Fifth Edition: Mr. Ng Keng Hooi - Actuary with big goals and a strong conscience (Read More)

Ng Keng Hooi


A week before Ng retires as Group CEO of AIA, he accepts my invitation for a Teh Tarik interview. It was a late Friday afternoon. As I take the lift to the executive floor, Ng’s personal assistant greets and ushers me to his inner sanctuary. Ng looks relaxed and sharp in his suit sans tie.  In keeping with social distancing norms, we greet each other with Namaste gestures. A gracious host, he shows me around his sleek office. I take in the spectacular views of Hong Kong’s fragrant harbour, to the left is the iconic Ferris wheel rotating around a gigantic AIA logo that overlooks boats criss-crossing in a busy harbour. Ng invites me to take a seat, and we make ourselves comfortable on his white leather sofa. We break the ice as I share with Ng that I have an emotional attachment to AIA. My mother had gifted me an AIA savings plan when I turned sweet 18. And on my tenth wedding anniversary, my husband gifted me an AIA universal life insurance policy for my benefit.

We started the interview talking, as everybody does these days, about COVID-19, and its impact on businesses. Ng contended that some businesses would be affected, and others will have to adapt to a post-COVID world. But Ng was quite positive about the insurance sector and its recovery, “we are fortunate to be in the life insurance business. In life insurance, we expect a V-shaped recovery because the demand for life insurance is not going away. If anything we expect there to be a greater awareness. People are more aware of their health and well being.” An optimist, Ng predicts, “life is not going to completely change. Some things will change. I am quite sure the use of digital will increase. Once this pandemic is over, and once a vaccine is found, life is going to go back to where it was. People who think they will never come together again are a bit silly to me.”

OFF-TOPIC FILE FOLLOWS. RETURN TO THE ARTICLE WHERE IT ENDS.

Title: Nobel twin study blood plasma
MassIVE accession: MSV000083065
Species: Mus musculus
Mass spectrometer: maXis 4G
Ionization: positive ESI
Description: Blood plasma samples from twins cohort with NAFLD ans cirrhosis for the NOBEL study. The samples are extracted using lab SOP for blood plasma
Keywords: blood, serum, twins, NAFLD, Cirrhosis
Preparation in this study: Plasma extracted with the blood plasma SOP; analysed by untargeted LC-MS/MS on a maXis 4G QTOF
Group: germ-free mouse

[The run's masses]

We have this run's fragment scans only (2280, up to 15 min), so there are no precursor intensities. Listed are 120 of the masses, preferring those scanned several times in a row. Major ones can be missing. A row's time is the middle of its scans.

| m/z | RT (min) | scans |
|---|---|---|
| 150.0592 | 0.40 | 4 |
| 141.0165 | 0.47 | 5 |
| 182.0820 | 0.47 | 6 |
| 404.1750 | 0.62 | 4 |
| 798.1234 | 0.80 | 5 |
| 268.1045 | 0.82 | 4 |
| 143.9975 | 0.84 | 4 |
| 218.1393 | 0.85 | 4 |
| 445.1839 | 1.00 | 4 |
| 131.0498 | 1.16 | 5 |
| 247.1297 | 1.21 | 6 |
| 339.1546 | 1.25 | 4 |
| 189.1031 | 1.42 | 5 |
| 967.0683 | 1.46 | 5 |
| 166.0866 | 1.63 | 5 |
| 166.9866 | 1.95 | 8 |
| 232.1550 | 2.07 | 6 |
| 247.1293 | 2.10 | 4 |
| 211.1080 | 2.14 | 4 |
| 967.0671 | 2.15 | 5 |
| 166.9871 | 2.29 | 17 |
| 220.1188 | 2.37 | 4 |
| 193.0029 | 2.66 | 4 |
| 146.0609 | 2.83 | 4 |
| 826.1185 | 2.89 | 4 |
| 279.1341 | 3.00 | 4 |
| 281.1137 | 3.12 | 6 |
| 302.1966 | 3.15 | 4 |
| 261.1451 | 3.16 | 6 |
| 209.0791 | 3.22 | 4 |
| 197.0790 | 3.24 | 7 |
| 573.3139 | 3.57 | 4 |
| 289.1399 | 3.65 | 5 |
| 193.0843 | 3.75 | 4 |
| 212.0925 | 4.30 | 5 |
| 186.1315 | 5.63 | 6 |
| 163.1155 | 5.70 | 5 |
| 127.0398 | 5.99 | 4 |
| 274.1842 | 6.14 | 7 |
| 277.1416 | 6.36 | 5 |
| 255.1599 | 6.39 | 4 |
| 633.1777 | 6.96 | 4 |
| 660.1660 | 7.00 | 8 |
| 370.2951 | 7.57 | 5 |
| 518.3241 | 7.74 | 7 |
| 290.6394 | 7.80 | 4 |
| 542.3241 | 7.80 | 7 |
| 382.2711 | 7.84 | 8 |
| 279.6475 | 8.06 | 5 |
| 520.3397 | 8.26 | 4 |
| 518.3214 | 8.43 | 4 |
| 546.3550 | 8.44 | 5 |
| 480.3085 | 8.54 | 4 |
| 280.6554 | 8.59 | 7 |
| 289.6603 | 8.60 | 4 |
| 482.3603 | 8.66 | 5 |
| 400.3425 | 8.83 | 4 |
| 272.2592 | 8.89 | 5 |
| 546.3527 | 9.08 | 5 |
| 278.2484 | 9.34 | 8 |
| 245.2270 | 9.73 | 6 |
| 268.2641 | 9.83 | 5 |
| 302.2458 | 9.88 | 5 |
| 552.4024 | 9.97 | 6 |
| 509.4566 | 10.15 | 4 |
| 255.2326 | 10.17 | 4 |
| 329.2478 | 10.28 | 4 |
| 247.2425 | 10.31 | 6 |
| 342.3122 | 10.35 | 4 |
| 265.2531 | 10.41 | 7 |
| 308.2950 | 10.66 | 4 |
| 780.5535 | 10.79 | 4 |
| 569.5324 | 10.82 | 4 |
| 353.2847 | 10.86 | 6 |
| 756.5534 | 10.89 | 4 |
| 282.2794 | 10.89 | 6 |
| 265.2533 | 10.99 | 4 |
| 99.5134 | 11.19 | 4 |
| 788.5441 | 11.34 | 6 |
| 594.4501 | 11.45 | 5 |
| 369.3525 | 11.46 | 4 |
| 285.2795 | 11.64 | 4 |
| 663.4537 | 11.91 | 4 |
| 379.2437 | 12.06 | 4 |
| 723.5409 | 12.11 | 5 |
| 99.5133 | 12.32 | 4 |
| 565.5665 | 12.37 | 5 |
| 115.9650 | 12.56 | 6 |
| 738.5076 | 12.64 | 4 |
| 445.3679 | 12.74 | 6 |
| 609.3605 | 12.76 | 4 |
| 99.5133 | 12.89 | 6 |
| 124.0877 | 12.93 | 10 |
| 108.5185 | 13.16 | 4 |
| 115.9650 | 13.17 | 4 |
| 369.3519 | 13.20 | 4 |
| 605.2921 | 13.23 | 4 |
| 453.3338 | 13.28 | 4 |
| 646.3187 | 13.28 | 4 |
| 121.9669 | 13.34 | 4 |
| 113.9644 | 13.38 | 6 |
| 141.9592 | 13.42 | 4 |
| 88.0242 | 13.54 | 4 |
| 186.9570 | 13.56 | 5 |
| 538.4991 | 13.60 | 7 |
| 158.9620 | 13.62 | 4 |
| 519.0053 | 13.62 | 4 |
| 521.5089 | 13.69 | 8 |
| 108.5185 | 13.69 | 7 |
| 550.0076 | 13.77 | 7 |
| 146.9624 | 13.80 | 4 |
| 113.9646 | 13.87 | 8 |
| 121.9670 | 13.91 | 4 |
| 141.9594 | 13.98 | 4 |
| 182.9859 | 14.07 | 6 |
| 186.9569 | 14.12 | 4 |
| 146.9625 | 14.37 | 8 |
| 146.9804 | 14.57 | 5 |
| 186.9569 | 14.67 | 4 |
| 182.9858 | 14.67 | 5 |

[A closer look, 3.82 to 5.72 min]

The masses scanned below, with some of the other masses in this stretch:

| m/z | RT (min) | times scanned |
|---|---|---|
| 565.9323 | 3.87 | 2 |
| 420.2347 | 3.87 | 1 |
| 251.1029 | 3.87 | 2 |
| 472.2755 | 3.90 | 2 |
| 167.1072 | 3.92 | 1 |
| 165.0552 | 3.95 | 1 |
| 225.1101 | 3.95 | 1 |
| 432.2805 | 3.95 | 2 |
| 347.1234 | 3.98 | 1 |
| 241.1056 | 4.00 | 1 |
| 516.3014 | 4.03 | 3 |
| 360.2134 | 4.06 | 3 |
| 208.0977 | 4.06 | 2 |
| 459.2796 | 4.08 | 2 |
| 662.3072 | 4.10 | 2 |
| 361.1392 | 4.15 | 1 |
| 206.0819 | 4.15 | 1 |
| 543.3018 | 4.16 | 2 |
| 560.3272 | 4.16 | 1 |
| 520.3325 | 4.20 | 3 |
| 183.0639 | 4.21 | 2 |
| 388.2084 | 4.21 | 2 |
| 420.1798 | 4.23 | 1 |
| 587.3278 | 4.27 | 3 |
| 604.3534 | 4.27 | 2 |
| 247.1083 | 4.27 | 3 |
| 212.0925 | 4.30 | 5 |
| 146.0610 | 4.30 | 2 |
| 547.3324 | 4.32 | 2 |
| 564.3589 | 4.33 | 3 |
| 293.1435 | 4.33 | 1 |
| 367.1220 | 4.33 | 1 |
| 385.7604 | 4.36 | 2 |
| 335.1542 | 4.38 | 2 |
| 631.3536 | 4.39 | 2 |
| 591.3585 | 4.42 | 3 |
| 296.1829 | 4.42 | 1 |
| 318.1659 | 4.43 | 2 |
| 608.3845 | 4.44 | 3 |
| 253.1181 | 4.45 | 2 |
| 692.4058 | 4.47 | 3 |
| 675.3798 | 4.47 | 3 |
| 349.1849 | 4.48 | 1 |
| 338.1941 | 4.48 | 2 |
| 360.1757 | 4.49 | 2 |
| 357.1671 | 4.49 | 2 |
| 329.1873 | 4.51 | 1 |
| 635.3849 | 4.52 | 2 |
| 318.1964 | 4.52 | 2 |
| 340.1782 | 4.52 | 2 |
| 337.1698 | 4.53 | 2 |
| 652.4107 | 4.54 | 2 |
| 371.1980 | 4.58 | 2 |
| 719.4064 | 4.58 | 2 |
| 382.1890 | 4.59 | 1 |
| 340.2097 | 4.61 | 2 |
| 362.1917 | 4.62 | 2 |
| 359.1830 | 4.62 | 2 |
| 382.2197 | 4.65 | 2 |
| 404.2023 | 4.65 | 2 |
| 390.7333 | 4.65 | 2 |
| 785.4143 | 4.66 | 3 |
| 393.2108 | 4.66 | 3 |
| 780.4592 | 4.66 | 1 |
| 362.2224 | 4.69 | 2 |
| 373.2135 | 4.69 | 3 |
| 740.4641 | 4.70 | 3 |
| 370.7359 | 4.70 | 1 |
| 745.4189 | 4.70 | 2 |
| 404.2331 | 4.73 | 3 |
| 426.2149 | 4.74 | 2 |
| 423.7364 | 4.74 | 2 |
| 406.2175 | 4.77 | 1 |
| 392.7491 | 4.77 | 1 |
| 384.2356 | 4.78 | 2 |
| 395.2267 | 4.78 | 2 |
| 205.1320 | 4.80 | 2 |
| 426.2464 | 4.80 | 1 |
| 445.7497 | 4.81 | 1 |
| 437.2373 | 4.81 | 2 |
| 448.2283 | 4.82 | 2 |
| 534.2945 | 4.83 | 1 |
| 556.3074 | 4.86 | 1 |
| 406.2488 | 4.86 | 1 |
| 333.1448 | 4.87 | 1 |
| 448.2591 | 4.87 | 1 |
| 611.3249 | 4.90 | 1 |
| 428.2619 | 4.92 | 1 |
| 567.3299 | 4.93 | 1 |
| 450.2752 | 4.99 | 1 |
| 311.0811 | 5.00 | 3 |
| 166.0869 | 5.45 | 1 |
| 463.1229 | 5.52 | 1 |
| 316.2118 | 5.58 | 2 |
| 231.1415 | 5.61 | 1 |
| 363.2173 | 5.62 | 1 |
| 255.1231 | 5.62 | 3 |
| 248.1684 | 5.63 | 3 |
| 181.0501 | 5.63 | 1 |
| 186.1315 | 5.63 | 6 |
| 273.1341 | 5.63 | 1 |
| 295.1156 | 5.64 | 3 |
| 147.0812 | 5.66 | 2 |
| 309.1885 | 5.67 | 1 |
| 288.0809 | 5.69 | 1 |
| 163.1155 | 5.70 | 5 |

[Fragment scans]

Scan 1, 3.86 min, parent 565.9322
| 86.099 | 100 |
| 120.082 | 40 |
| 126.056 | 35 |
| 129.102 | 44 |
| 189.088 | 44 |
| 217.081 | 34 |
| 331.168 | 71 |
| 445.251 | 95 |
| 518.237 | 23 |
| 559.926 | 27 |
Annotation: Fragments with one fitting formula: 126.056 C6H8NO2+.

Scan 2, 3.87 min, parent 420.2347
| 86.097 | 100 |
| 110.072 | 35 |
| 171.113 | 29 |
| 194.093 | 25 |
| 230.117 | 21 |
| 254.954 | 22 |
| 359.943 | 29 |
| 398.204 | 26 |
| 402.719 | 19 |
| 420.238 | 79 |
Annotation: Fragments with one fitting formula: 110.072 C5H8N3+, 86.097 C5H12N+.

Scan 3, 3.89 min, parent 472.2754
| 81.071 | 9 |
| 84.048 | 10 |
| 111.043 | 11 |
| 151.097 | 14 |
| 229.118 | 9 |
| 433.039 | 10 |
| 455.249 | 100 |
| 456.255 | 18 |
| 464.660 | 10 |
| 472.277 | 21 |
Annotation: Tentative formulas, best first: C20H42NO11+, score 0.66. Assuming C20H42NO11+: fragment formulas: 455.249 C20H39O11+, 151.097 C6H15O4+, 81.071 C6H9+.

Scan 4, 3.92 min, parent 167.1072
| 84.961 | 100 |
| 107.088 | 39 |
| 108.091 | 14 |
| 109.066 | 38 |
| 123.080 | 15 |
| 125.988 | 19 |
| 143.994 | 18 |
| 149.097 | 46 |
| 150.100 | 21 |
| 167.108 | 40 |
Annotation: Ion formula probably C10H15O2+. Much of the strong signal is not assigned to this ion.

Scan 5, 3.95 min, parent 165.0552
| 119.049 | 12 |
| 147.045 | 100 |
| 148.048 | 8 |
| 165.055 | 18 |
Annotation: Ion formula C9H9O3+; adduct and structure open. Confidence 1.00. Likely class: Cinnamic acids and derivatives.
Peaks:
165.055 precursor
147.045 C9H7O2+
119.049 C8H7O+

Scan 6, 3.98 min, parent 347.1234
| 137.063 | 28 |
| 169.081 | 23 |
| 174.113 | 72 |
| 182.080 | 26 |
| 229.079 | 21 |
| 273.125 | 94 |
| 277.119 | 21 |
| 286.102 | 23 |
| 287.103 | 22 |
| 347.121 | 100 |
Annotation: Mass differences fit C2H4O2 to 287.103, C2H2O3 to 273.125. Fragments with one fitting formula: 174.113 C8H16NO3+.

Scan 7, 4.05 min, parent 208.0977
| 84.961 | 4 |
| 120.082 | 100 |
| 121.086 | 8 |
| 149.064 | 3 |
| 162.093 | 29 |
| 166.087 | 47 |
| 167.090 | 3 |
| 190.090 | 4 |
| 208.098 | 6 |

Hailing from Raub, a town in west Pahang, Ng grew up in a family of eight children, Ng describes himself as being the fifth child and “lost in the pack.” One of his favourite childhood memories in the 1960’s was out playing sports in the field with friends. Ng spent four years at the Royal Military College (RMC) pursuing his A-levels. Nicknamed the ‘Sandhurst of Malaysia’, RMC has nurtured many Malaysian greats, including Datuk Ramli bin Ibrahim, Jomo Kwame Sundaram and more recently, Syed Saddiq. Typical of an all-boys’ school, he had his fair share of being bullied, but he had a positive twist crediting RMC for making him tougher. Quite the sportsman, Ng competed in all kinds of games, including basketball, volleyball and hockey. Ng credits his professional career to his mathematics teacher Mr. Chakaravarthy. He inspired Ng to study actuarial science, promising him that, “the sky will be the limit.” Ng took Mr. Chakaravarthy’s words to heart. After graduating from Lafayette College with a Bachelor of Science degree in Mechanical Engineering, Ng worked for a year in Worcester, Massachusetts as an actuarial executive, before returning home to work with AIA in Kuala Lumpur. Ng has been a Fellow of the Society of Actuaries since 1985.